Artistic Comrades

Melia Bensussen

MELIA BENSUSSEN is thrilled to be a part of the Sleeping Weazel family of gifted artists. A recipient of an OBIE Award for Outstanding Direction, she is the recently appointed Artistic Director of Hartford Stage.  In addition to work for Sleeping Weazel, in Boston she’s directed for the Huntington Theatre, the Nora Theatre, Merrimack Repertory Theatre, and Actors Shakespeare Project. Around the country she has directed at American Conservatory Theatre, Baltimore Centerstage, Hartford Stage Company, Oregon Shakespeare Festival, La Jolla Playhouse, the New York Shakespeare Festival, Primary Stages, Trinity Repertory Theatre, the Long Wharf, Actors Theatre of Louisville, People’s Light and Theatre (Barrymore for Best Direction), San Jose Rep, and many others. Recent and ongoing collaborations include works with Masha Obolensky, Kirsten Greenidge, Melinda Lopez, Kate Snodgrass, and, the inspiring Charlotte Meehan.

GLORIA CRIST MA, Holistic Counseling, CAGS, Expressive and Creative Arts.  Gloria Crist has been a professional SAG-AFTRA and AEA actor, director and arts educator for over 30 years. She has a wide range of credits from award winning theater, peabody winning television series, commercials and films. Gloria is President and Founder of The CORE Org.(, a source and resource 501(c)3, providing arts enrichment and wellness programs throughout Newport County, Rhode Island and southeastern Massachusetts. She remains active in arts advocacy in public school education. In her downtime, she continues to write ( about living, loving and loss. She lives with her daughter in Tiverton, RI.

Stephanie Burlington Daniels

STEPHANIE BURLINGTON DANIELS is a director, actor, and teacher. She is an Associate Professor of Theatre and Chair of the Theatre and Dance Studies Department at Wheaton College (MA). Her Wheaton College directing credits include Caryl Churchill’s Cloud Nine, Tony Kushner’s Angels In America, Part One Millennium Approaches, and Anna Deavere Smith’s House Arrest. She has recently performed in Ken Prestininzi’s Birth, Breath, Bride, Elizabeth, Charlotte Meehan’s Sweet Disaster, Federico Garcia Lorca’s House of Bernarda Alba, and a 1950s version of Twelfth Night.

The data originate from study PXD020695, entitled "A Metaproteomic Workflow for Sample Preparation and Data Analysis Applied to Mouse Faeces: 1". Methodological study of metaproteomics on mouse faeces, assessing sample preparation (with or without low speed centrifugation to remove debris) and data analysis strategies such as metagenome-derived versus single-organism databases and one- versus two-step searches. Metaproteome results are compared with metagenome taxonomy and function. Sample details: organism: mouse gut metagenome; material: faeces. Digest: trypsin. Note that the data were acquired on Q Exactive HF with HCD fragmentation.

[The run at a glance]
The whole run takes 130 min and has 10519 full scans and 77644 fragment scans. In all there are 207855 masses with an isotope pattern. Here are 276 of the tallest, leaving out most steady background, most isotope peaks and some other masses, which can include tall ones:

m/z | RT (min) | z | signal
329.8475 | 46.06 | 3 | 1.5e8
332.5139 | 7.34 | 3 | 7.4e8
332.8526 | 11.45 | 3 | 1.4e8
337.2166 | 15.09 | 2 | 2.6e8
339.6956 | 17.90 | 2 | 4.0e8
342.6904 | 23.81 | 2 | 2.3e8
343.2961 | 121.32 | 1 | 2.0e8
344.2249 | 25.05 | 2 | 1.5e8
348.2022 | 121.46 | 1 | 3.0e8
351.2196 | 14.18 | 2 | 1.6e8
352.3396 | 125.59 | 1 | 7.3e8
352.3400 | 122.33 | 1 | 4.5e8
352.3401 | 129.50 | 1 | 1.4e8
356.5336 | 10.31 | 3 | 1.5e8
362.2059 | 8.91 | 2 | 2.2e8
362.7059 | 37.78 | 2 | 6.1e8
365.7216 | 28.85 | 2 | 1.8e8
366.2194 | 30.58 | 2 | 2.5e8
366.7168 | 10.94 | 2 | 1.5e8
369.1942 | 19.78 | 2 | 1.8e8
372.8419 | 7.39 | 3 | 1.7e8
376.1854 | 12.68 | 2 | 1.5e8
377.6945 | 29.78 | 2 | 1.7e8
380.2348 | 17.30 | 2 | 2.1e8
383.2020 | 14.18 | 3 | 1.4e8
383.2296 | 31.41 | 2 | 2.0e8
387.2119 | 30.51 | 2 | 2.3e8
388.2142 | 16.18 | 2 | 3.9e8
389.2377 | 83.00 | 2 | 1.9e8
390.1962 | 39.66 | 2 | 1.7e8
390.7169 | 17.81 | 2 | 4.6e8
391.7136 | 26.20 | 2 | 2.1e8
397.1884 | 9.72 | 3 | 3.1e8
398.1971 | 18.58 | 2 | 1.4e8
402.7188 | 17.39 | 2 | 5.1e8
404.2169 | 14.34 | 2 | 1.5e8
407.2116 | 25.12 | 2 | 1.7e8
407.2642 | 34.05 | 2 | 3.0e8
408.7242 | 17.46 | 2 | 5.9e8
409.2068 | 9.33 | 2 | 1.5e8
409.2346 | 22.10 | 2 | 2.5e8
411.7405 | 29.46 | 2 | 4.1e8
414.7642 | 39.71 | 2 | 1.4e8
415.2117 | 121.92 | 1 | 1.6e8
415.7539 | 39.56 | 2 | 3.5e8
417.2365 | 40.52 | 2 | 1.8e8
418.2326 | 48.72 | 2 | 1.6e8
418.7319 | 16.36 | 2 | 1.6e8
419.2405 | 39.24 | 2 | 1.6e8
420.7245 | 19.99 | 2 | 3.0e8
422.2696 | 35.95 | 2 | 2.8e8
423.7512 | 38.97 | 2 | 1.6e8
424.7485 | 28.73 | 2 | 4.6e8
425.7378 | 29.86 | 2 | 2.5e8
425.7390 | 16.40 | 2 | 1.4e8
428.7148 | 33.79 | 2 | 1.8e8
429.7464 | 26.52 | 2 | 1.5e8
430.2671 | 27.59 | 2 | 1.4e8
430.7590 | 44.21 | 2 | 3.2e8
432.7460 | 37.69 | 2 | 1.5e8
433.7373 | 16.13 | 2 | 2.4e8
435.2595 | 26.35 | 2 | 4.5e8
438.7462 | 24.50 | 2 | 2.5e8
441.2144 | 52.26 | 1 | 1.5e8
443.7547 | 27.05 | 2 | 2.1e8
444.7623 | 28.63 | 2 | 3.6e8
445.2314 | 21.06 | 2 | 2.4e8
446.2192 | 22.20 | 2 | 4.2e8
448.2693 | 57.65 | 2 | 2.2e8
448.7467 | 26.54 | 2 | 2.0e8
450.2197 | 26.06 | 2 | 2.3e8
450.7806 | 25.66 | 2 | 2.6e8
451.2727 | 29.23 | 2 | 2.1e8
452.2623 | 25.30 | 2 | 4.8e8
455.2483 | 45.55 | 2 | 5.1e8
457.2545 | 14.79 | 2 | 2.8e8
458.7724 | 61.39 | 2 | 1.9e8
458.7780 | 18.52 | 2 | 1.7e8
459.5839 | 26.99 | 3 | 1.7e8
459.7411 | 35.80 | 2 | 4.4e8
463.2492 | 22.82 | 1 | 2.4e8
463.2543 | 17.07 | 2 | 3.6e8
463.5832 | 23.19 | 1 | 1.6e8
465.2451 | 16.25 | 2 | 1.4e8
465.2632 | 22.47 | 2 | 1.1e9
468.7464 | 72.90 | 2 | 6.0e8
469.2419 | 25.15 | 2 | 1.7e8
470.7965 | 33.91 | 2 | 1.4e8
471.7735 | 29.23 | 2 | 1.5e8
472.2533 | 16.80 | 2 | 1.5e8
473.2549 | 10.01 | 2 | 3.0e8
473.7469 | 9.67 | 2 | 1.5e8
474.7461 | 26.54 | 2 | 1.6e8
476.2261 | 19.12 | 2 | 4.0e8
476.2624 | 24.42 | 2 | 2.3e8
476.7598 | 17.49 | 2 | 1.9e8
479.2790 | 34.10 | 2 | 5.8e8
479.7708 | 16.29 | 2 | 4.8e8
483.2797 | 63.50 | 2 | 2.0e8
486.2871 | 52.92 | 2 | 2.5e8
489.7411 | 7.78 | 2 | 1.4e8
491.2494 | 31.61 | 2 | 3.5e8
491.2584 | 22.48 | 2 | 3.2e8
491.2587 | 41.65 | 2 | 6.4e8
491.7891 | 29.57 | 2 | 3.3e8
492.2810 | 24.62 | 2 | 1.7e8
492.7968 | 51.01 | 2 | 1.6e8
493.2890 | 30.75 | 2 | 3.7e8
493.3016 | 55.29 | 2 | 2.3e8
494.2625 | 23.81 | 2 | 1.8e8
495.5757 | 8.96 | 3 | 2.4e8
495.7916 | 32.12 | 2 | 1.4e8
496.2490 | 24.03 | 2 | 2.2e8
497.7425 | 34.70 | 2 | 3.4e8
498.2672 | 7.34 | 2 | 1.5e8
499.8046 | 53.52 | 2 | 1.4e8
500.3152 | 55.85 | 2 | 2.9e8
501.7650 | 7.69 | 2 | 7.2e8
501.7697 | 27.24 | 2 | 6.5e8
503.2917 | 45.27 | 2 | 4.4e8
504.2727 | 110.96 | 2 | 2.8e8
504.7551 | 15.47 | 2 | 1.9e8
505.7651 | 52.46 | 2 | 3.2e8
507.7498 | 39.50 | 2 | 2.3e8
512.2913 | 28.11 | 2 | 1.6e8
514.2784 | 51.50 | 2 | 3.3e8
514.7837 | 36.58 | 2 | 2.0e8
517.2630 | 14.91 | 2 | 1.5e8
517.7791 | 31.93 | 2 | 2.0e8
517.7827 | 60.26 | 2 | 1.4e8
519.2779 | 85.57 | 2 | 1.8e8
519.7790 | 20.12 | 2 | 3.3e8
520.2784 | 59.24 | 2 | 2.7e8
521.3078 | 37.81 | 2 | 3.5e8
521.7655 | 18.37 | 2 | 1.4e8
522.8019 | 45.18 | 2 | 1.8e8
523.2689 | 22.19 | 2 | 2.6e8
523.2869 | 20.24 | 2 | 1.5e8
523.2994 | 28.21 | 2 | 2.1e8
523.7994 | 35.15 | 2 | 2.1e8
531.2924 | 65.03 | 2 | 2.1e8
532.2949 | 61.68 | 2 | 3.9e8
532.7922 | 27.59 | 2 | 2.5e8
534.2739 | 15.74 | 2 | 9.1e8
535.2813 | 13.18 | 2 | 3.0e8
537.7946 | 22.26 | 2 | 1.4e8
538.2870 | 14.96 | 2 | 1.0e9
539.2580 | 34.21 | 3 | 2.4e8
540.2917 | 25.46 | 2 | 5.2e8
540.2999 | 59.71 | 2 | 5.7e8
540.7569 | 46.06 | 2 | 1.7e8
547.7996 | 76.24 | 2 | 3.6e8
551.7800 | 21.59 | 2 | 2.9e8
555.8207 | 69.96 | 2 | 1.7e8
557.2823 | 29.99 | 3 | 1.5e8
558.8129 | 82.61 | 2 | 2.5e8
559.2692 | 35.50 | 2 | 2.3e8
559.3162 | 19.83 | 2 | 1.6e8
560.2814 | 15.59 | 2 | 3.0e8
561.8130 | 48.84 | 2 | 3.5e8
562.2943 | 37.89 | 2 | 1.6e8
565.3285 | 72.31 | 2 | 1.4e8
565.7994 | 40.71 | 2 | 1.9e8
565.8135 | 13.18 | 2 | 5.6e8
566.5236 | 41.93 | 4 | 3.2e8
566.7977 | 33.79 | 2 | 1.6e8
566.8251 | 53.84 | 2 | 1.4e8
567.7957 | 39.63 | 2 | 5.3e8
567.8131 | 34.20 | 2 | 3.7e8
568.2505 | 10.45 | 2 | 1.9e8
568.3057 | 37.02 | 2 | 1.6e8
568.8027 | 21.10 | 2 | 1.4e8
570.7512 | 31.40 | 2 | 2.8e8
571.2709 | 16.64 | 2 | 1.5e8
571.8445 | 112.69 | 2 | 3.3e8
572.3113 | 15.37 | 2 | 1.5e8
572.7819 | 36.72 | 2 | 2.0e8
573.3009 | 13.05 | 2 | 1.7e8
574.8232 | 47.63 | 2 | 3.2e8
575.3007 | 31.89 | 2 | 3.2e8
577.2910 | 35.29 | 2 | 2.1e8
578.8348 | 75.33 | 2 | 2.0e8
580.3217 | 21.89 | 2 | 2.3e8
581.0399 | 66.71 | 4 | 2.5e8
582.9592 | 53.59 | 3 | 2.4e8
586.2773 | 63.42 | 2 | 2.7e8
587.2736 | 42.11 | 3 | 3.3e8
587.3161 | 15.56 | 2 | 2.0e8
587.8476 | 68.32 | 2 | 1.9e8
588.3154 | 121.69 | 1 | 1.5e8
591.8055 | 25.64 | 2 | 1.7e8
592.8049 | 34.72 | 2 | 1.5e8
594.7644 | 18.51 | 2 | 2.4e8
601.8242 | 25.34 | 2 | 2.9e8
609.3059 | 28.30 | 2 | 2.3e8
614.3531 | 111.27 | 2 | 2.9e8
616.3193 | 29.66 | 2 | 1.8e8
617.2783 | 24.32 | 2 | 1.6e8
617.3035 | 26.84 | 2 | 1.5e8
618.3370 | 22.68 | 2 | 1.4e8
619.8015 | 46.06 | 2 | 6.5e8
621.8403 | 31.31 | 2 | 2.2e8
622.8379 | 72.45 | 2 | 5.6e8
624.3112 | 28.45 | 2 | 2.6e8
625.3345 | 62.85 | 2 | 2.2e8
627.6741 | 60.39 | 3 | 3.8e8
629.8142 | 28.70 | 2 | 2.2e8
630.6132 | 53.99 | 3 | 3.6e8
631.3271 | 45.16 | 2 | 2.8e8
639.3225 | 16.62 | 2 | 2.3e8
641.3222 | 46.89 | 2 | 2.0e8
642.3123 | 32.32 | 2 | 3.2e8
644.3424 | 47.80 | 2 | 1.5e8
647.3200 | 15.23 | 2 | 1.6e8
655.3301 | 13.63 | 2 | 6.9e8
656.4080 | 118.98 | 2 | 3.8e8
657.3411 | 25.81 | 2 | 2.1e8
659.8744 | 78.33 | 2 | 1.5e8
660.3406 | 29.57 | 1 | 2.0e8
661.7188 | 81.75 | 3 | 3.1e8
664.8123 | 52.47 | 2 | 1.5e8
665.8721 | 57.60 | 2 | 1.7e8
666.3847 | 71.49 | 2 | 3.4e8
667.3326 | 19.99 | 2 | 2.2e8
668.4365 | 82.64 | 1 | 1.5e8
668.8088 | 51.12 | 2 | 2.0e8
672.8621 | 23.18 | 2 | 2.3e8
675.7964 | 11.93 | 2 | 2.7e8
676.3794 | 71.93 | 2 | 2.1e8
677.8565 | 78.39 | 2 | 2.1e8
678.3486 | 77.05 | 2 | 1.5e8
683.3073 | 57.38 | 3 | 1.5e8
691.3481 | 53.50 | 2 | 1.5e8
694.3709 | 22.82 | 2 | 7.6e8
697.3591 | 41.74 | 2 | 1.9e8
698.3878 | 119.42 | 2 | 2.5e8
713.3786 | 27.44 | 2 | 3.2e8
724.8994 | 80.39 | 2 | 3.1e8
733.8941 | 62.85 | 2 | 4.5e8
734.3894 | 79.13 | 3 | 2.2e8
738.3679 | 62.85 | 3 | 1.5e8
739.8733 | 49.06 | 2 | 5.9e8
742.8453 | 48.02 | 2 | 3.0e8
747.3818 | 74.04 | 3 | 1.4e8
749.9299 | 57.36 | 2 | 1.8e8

CHRISTINE EVANS’ production highlights include Trojan Barbie (American Repertory Theatre, Playbox Theatre, U.K.; Garage Theater, LA), Slow Falling Bird (Crowded Fire), Weightless, Mothergun and All Souls’ Day (Perishable Theatre); and Closer Than They Appear (HERE Arts; StreetSigns, NC). Samuel French, Smith and Kraus, Theater Forum and NoPassport Press have published her work. Honors include a Rockefeller Bellagio Award, a Fulbright Award, the Jane Chambers Playwriting Award and the RISCA Playwriting Award. Evans holds an MFA and PhD from Brown and is an Associate Professor in Georgetown Department of Performing Arts. Her play Galilee was featured at PlayPenn, 2017, and her novel-in-verse, Cloudless, is published by UWA Publishing (Australia).

Jess Foster

JESS FOSTER is a playwright, dramaturg, and teacher whose work has been produced in New York, Providence, Boston, Washington DC, Albuquerque, and Iowa, where she earned her MFA from the Iowa Playwrights’ Workshop. She was a producing member of Boston Public Works. Jess’s plays have had readings as part of the White Horse Theater American Women Series in New York, through Interim Writers in Boston, and at the Iowa New Play Festival. Her short plays have been produced by the Boston One-Minute Play Festival, Boston Mad Dash, Chameleon Theatre Circle, and Madcap Players. She is originally from Maine and a graduate of Wheaton College.

Vanessa Gilbert